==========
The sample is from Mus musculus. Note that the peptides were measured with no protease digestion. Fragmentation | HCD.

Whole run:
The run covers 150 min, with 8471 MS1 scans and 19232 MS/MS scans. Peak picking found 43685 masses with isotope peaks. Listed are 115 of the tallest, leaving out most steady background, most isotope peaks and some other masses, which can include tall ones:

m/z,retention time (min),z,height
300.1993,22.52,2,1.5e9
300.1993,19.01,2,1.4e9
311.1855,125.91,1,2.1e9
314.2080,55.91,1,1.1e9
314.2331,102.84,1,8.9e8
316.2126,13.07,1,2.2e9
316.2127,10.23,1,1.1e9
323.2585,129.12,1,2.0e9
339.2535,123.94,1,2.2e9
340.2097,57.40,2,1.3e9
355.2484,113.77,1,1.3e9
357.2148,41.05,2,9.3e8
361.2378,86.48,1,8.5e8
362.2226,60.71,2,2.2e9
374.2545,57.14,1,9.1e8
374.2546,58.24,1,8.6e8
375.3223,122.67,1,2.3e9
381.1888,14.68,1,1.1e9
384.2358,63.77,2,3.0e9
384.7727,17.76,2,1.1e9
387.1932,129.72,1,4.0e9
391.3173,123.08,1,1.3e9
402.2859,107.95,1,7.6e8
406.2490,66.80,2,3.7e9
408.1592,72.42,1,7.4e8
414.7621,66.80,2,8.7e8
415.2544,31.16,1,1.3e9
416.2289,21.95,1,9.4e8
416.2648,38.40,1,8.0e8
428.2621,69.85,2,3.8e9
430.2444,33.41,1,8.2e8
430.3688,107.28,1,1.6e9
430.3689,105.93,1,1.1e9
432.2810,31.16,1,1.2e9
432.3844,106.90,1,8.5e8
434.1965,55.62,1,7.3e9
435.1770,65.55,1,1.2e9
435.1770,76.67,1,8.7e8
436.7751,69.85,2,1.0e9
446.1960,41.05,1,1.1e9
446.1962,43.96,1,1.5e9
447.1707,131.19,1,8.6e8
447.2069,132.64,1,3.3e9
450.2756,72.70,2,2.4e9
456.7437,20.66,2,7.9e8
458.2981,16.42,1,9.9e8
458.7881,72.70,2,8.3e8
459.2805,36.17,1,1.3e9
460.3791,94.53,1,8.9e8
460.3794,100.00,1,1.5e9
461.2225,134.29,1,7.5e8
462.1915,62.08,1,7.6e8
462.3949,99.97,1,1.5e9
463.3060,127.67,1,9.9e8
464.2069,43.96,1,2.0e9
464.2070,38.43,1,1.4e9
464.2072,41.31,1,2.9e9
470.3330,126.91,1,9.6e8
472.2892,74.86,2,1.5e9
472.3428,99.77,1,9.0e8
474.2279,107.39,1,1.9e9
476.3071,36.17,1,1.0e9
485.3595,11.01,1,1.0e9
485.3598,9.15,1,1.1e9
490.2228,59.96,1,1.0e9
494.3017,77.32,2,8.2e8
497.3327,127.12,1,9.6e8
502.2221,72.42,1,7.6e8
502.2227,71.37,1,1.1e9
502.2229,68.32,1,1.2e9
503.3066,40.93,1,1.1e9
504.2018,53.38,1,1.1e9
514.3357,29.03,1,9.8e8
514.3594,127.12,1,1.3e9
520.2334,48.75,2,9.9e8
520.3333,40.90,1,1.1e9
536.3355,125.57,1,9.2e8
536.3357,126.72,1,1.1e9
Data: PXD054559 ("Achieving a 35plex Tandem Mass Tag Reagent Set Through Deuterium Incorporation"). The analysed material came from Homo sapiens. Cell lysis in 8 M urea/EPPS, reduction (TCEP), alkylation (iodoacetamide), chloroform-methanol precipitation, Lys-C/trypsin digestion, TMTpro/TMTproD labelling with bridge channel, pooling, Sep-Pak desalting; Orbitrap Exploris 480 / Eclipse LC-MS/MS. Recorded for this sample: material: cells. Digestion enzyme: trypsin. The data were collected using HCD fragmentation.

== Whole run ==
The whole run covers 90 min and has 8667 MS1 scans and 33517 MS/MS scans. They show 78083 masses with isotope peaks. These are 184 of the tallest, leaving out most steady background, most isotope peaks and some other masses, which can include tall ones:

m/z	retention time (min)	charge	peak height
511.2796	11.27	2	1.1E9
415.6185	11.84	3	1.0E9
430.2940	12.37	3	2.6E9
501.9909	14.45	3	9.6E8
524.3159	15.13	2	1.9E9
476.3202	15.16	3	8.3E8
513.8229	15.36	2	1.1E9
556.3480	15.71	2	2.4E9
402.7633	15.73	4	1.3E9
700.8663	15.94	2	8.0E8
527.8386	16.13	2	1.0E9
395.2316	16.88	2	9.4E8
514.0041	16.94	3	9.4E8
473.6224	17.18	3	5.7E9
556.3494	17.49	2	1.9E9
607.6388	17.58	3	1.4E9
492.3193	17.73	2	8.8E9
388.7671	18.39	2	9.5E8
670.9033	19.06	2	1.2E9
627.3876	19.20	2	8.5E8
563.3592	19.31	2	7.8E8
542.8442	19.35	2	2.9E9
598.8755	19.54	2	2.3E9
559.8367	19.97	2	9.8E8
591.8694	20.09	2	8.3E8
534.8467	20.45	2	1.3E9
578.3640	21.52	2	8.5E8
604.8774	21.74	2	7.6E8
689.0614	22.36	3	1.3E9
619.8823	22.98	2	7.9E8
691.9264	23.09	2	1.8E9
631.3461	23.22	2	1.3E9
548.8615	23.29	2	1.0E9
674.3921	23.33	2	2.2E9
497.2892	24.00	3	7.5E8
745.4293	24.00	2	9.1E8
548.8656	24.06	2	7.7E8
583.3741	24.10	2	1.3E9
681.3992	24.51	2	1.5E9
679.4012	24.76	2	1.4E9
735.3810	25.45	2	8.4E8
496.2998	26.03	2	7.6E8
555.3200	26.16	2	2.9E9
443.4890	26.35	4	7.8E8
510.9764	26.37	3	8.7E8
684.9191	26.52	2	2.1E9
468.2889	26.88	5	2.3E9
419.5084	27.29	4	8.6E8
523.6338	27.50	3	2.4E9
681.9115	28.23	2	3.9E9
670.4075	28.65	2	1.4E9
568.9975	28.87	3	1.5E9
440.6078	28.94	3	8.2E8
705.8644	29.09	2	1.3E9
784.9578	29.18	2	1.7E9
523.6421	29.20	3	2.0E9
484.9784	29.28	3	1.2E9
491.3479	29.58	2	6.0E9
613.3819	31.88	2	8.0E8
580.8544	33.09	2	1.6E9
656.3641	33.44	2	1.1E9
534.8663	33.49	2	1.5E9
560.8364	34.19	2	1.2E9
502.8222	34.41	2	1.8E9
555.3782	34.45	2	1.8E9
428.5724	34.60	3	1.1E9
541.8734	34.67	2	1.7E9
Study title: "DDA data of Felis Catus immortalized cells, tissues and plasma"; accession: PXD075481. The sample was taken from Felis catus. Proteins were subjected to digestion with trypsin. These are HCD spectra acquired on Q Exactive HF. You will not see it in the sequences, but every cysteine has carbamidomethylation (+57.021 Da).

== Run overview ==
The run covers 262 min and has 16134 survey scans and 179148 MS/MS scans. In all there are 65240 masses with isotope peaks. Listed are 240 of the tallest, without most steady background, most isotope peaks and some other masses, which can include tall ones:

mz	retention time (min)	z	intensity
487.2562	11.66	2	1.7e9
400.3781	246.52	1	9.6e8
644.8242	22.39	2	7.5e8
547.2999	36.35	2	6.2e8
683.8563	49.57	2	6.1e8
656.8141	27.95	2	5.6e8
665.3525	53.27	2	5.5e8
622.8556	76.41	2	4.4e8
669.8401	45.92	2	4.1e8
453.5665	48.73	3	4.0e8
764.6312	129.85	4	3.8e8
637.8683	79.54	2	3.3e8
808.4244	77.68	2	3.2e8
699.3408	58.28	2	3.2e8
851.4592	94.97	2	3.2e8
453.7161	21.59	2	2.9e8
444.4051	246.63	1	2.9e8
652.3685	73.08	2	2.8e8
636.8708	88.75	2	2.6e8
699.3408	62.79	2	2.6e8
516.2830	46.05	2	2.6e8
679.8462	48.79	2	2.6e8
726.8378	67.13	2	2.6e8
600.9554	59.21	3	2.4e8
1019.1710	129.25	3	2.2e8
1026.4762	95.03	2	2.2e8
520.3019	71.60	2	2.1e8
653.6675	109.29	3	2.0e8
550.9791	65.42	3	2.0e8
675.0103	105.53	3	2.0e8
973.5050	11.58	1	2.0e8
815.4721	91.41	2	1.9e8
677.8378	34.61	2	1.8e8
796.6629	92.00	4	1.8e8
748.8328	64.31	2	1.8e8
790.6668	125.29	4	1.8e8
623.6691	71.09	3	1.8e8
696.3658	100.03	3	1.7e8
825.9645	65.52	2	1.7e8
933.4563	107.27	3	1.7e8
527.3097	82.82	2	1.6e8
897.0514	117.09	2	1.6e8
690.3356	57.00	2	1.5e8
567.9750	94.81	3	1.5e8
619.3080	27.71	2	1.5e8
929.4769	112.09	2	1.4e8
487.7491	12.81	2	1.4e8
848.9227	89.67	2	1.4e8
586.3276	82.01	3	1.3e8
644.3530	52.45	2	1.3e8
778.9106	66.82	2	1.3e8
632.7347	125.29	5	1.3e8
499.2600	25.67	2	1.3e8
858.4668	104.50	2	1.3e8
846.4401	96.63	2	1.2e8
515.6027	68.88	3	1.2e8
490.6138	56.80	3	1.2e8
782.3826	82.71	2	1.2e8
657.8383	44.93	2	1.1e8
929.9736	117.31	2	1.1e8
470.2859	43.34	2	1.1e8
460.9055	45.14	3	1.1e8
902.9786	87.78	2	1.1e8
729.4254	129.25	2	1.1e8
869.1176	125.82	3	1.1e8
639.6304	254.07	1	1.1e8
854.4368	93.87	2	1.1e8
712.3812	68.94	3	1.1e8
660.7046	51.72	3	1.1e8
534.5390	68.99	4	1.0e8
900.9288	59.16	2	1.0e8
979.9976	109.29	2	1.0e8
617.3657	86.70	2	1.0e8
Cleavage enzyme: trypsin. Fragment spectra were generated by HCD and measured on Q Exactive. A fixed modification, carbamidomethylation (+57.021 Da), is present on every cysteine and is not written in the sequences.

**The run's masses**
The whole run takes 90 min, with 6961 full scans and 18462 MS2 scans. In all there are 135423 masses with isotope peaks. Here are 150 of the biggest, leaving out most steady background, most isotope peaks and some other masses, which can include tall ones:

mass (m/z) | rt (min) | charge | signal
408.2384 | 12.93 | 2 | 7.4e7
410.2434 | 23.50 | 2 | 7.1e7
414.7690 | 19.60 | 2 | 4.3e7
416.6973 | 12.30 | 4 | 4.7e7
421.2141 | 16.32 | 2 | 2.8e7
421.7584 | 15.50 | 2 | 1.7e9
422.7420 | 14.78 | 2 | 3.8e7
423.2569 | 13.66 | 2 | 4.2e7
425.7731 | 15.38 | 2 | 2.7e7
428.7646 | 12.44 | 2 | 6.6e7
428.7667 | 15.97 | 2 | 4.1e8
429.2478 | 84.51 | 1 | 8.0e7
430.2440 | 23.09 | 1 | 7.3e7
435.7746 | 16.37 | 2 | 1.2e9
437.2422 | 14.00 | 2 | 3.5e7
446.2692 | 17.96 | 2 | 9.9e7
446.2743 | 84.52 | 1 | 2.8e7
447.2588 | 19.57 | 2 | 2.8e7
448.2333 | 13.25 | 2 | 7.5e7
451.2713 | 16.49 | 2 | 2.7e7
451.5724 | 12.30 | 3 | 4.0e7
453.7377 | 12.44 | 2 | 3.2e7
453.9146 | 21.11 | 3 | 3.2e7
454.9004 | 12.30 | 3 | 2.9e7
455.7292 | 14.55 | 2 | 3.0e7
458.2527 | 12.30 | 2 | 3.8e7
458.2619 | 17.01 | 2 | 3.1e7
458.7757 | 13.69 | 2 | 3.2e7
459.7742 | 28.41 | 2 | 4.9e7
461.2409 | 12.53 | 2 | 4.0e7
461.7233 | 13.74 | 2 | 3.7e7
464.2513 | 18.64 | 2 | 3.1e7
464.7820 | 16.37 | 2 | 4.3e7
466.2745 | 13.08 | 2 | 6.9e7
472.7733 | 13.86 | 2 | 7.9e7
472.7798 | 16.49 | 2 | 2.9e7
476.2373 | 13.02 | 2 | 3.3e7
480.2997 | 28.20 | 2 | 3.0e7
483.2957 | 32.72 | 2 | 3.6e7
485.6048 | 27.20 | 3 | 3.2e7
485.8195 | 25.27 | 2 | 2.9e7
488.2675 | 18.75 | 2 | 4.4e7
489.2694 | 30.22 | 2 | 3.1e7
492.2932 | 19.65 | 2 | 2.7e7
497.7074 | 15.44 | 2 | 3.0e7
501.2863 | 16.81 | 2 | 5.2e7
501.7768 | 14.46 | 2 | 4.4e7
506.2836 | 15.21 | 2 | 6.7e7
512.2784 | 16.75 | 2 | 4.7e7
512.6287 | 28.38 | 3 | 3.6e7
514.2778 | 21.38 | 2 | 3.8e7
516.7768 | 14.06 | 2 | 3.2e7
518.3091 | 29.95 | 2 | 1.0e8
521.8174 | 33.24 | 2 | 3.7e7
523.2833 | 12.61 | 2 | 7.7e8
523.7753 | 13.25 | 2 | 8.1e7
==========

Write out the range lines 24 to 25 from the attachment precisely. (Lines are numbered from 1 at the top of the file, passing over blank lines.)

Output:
384.7727,17.76,2,1.1e9
387.1932,129.72,1,4.0e9